Grocery store: Hands down, Rosemont Market. They're a small local market that's mostly organic. The owners have this great bridge to different Maine products from chickens all the way to stone fruit. They've given these farmers an outlet to get their food to the public and it's one of the only places in town to get local chickens, local lamb chops, fish, and more. It has a European feel, meaning they're small stores but some have a focus—one has a butchery, one is strong on wine, etc.
Latin American Cooking: Tu Casa is Salvadoran and they have great pupusas and the best taquitos in town. The corn taquitos are never overfilled. Some places try to get too fancy with them and everything at Tu Casa has the simplicity of the old style. They also do lengua (tongue) tacos that are my favorite. They seem like they braise it with a nice crisp and use just the basics as toppings—tomatoes, lettuce and onion. They're not on the actual menu, but they're almost always on the specials menu.
Japanese food: At Pai Men Miyake you can get a bowl of hand-crafted, pork-based ramen for just $10, and it's the meal of all meals. For people who don't even know what ramen is or are afraid of Japanese food, I say, there's no way you can't like that. They're locally driven, they have their own farm, they just do a really good job.
Vietnamese: We head to Thanh Thanh. It's a little bit off the peninsula and if you don't feel like dealing with the city it's great. We go for the pho. They have a raw beef salad which you don't typically see. It's raw, shaved eye of round, almost like they took carpaccio and turned it into a salad and it's tossed with lots of spices and lettuces and peppers and crunchy fried onions. Any chef I know who eats there brings that salad up. We also go for pho. They have a great variety of different kinds you can't find everywhere.
Late night eats: Boda. It's Thai, and they've got like 12 different things grilled on a stick. Who can hate food grilled on a stick? Their food has some good heat, but they don't overdo it and everything is fresh. They do a pad thai enveloped in this paper thin omelette, it's really cool. Their specials flow with local ingredients and seasonality too. They have an amazing fried chicken that's included often and I recently had these awesome puffed lobster crackers.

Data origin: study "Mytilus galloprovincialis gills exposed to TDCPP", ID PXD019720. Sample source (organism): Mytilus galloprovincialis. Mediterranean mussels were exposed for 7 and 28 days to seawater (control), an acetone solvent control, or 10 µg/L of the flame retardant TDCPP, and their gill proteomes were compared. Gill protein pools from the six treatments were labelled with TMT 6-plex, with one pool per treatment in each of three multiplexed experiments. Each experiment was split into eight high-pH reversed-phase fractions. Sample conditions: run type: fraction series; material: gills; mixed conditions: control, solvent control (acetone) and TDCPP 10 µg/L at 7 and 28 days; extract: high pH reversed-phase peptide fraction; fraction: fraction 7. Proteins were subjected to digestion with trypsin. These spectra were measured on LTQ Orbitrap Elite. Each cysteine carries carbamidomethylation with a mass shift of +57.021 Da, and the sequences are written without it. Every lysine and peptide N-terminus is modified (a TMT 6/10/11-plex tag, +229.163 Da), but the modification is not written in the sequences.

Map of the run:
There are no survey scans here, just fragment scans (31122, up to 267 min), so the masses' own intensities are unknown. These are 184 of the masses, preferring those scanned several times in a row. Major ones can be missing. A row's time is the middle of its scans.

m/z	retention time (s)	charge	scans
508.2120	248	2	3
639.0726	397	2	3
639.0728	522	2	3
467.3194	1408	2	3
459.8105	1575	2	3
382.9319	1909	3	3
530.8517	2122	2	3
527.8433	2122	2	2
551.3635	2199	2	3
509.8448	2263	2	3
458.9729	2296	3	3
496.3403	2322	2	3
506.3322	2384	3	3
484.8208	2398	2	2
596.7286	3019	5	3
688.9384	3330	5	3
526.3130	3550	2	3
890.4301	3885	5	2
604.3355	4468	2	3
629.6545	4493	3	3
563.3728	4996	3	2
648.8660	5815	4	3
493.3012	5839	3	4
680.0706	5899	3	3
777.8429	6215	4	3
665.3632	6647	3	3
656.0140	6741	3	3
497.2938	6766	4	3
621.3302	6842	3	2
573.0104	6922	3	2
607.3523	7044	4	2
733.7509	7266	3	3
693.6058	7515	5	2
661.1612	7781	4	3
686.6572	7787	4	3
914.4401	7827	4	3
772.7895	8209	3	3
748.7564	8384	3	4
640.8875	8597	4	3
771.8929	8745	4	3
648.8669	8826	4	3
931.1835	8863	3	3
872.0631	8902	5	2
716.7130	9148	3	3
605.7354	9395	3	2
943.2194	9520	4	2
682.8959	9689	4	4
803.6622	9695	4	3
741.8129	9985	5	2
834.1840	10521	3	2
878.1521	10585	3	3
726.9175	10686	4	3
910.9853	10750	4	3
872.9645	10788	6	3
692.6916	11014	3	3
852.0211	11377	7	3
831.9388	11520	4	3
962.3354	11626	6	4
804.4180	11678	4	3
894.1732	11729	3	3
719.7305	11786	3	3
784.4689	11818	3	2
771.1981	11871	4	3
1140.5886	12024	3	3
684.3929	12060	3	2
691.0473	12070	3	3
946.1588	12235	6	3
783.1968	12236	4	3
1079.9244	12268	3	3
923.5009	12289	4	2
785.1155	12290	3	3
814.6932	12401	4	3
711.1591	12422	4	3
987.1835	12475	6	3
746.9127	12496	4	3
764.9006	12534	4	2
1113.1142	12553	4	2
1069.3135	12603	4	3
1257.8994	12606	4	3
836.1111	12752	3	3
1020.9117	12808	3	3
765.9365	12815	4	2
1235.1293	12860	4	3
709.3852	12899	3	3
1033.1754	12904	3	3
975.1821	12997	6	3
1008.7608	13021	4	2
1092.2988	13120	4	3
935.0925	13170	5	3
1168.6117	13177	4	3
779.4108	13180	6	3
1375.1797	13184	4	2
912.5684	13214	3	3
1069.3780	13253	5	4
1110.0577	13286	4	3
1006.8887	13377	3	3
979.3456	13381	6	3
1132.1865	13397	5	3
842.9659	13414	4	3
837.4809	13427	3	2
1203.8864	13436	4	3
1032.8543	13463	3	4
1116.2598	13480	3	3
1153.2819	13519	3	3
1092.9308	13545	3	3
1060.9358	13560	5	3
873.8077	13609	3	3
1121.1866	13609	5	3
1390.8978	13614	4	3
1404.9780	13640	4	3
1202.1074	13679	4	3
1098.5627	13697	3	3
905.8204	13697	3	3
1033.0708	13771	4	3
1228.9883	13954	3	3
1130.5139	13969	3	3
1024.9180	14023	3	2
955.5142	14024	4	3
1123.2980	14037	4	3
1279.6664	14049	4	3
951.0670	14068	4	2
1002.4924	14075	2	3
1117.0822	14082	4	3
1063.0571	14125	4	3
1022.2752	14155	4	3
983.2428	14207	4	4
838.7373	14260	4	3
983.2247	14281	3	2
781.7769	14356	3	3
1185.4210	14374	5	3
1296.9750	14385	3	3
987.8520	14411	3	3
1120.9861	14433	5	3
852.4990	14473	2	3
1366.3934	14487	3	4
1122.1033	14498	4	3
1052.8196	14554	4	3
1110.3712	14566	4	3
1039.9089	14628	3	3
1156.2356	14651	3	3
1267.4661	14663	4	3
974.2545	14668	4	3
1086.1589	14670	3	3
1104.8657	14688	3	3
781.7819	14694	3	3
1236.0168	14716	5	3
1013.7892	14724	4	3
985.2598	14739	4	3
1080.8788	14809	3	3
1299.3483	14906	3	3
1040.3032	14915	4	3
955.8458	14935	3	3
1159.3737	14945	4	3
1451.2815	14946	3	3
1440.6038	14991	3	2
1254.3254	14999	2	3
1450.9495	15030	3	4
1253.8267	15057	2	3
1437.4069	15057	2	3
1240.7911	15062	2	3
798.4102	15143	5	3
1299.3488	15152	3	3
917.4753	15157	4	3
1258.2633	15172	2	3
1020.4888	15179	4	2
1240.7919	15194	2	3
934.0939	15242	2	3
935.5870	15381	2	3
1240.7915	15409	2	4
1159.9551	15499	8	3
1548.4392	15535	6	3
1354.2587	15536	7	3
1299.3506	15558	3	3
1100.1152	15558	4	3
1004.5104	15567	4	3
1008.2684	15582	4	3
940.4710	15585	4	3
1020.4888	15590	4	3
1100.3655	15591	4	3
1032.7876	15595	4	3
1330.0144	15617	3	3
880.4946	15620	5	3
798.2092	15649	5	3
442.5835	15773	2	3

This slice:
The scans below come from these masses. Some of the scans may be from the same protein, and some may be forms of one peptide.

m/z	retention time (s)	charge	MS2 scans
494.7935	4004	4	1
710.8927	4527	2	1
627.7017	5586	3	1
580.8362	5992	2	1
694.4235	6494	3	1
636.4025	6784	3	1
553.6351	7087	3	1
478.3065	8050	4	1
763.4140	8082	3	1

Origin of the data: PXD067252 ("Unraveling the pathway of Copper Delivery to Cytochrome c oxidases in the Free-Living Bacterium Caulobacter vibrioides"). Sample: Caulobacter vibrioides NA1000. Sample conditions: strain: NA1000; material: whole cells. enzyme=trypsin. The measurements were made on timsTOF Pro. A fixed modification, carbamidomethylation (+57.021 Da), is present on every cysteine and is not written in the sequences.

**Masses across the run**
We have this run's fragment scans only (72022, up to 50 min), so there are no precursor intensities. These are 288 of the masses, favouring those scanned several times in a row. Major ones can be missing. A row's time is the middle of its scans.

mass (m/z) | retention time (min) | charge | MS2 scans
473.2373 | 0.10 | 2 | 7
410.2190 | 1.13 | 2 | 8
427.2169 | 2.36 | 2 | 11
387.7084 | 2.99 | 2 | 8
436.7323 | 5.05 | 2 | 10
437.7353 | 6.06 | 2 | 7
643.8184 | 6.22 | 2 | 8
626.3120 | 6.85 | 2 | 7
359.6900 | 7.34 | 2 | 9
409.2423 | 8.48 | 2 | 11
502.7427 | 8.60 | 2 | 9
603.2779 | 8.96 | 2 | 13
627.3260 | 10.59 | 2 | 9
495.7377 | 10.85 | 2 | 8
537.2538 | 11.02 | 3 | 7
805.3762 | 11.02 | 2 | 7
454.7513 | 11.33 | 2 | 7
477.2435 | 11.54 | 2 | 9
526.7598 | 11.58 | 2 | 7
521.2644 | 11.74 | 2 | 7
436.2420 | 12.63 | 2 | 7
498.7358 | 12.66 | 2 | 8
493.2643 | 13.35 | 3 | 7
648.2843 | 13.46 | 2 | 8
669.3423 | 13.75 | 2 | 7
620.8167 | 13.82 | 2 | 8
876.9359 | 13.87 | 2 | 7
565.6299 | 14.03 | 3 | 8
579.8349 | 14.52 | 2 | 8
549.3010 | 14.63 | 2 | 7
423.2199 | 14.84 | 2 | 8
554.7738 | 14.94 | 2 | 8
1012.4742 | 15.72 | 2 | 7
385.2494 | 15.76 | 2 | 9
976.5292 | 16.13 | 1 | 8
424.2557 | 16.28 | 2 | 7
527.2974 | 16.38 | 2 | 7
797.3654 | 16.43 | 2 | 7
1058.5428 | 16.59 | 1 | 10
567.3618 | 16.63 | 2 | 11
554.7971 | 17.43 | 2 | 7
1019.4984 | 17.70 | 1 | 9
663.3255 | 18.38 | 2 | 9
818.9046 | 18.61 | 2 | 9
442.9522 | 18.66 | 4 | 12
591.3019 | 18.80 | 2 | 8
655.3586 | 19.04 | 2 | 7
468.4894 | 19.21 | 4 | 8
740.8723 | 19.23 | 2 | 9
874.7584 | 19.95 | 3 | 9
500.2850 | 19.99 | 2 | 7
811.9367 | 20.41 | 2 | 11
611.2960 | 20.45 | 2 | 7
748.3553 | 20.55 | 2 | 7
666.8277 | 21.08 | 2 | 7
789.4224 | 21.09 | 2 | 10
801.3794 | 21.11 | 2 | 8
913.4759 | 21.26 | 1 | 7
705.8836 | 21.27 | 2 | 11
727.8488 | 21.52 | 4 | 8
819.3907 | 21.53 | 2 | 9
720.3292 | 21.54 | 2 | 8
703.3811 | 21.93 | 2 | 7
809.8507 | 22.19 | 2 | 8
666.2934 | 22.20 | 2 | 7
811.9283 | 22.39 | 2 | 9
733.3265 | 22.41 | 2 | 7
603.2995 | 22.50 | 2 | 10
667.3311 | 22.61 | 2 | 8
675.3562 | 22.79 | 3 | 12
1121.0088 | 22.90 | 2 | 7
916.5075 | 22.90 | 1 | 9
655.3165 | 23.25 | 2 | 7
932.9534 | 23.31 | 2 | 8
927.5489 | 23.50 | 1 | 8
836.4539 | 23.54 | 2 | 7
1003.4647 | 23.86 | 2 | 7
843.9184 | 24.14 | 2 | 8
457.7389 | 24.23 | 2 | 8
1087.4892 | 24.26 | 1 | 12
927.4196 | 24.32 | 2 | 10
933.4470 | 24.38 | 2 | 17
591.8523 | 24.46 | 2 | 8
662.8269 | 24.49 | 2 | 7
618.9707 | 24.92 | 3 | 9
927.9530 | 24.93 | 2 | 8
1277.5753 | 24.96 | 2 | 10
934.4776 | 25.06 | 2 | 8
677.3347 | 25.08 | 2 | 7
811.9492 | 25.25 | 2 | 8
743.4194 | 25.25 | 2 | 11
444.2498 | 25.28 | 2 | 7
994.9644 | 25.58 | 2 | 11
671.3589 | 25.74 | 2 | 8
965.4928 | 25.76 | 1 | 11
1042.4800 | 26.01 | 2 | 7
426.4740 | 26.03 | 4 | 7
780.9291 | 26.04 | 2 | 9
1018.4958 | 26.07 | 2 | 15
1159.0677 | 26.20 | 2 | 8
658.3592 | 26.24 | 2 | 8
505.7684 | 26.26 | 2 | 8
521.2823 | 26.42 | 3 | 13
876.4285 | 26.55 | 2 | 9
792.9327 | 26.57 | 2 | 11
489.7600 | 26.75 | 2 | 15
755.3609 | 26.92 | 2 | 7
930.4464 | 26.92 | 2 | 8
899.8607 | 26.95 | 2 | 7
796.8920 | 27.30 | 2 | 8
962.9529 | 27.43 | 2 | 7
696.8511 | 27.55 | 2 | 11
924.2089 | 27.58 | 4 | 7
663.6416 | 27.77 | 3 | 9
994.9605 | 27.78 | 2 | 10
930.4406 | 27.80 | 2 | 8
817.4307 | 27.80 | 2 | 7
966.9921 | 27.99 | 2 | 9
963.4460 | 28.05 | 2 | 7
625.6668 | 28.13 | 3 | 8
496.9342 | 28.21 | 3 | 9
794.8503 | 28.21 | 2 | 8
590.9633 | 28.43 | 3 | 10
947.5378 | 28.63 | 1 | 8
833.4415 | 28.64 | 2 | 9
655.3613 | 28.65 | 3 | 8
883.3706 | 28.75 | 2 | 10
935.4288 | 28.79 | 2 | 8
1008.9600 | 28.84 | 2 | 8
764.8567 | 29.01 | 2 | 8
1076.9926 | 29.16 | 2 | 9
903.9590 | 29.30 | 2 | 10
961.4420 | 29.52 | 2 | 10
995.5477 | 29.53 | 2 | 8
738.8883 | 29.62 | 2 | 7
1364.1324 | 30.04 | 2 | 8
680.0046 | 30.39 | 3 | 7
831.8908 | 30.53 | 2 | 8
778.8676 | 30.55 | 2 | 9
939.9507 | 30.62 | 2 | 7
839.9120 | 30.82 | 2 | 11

Vegetarian option: Green Elephant. They're Boda's sister operation so they're Asian-inspired. They do a great take on ribs. It's done with soy protein, I believe seitan, and it blows me away. I'm not a vegetarian, but it delivers with texture and flavor.
Best brewery: Oxbow. They brew in Newcastle, Maine, but they just opened a tasting room and a place to age their cask ale beer right in Portland. Tim the brewer just has the best beer palate. All his beers are drinkable and they aren't too fussy. Some guys get too creative with their beer and all his beer is just absolutely delicious.
Creative cocktails: I don't drink liquor as much, but Hunt and Alpine Club opened last year and I'm just blown away by what they do there.
Dessert: Piccolo, absolutely. Piccolo is my favorite restaurant in town. Damien is the chef there, and he has brought this really mature style to cooking. We can get so concerned with creativity and changing things and keeping it new. He's a young guy, but he's cooking like there's a 50-year-old Italian stuck in there. Everything they do is simple, beautifully executed, balanced, and shows restraint. His wife Ilma works as the pastry chef and her desserts almost float off the plate. They are so light and elegant and almost a little under-sweet. She does a lot of layering in glasses and playing with textures. The desserts change all the time so you may never have the same thing twice.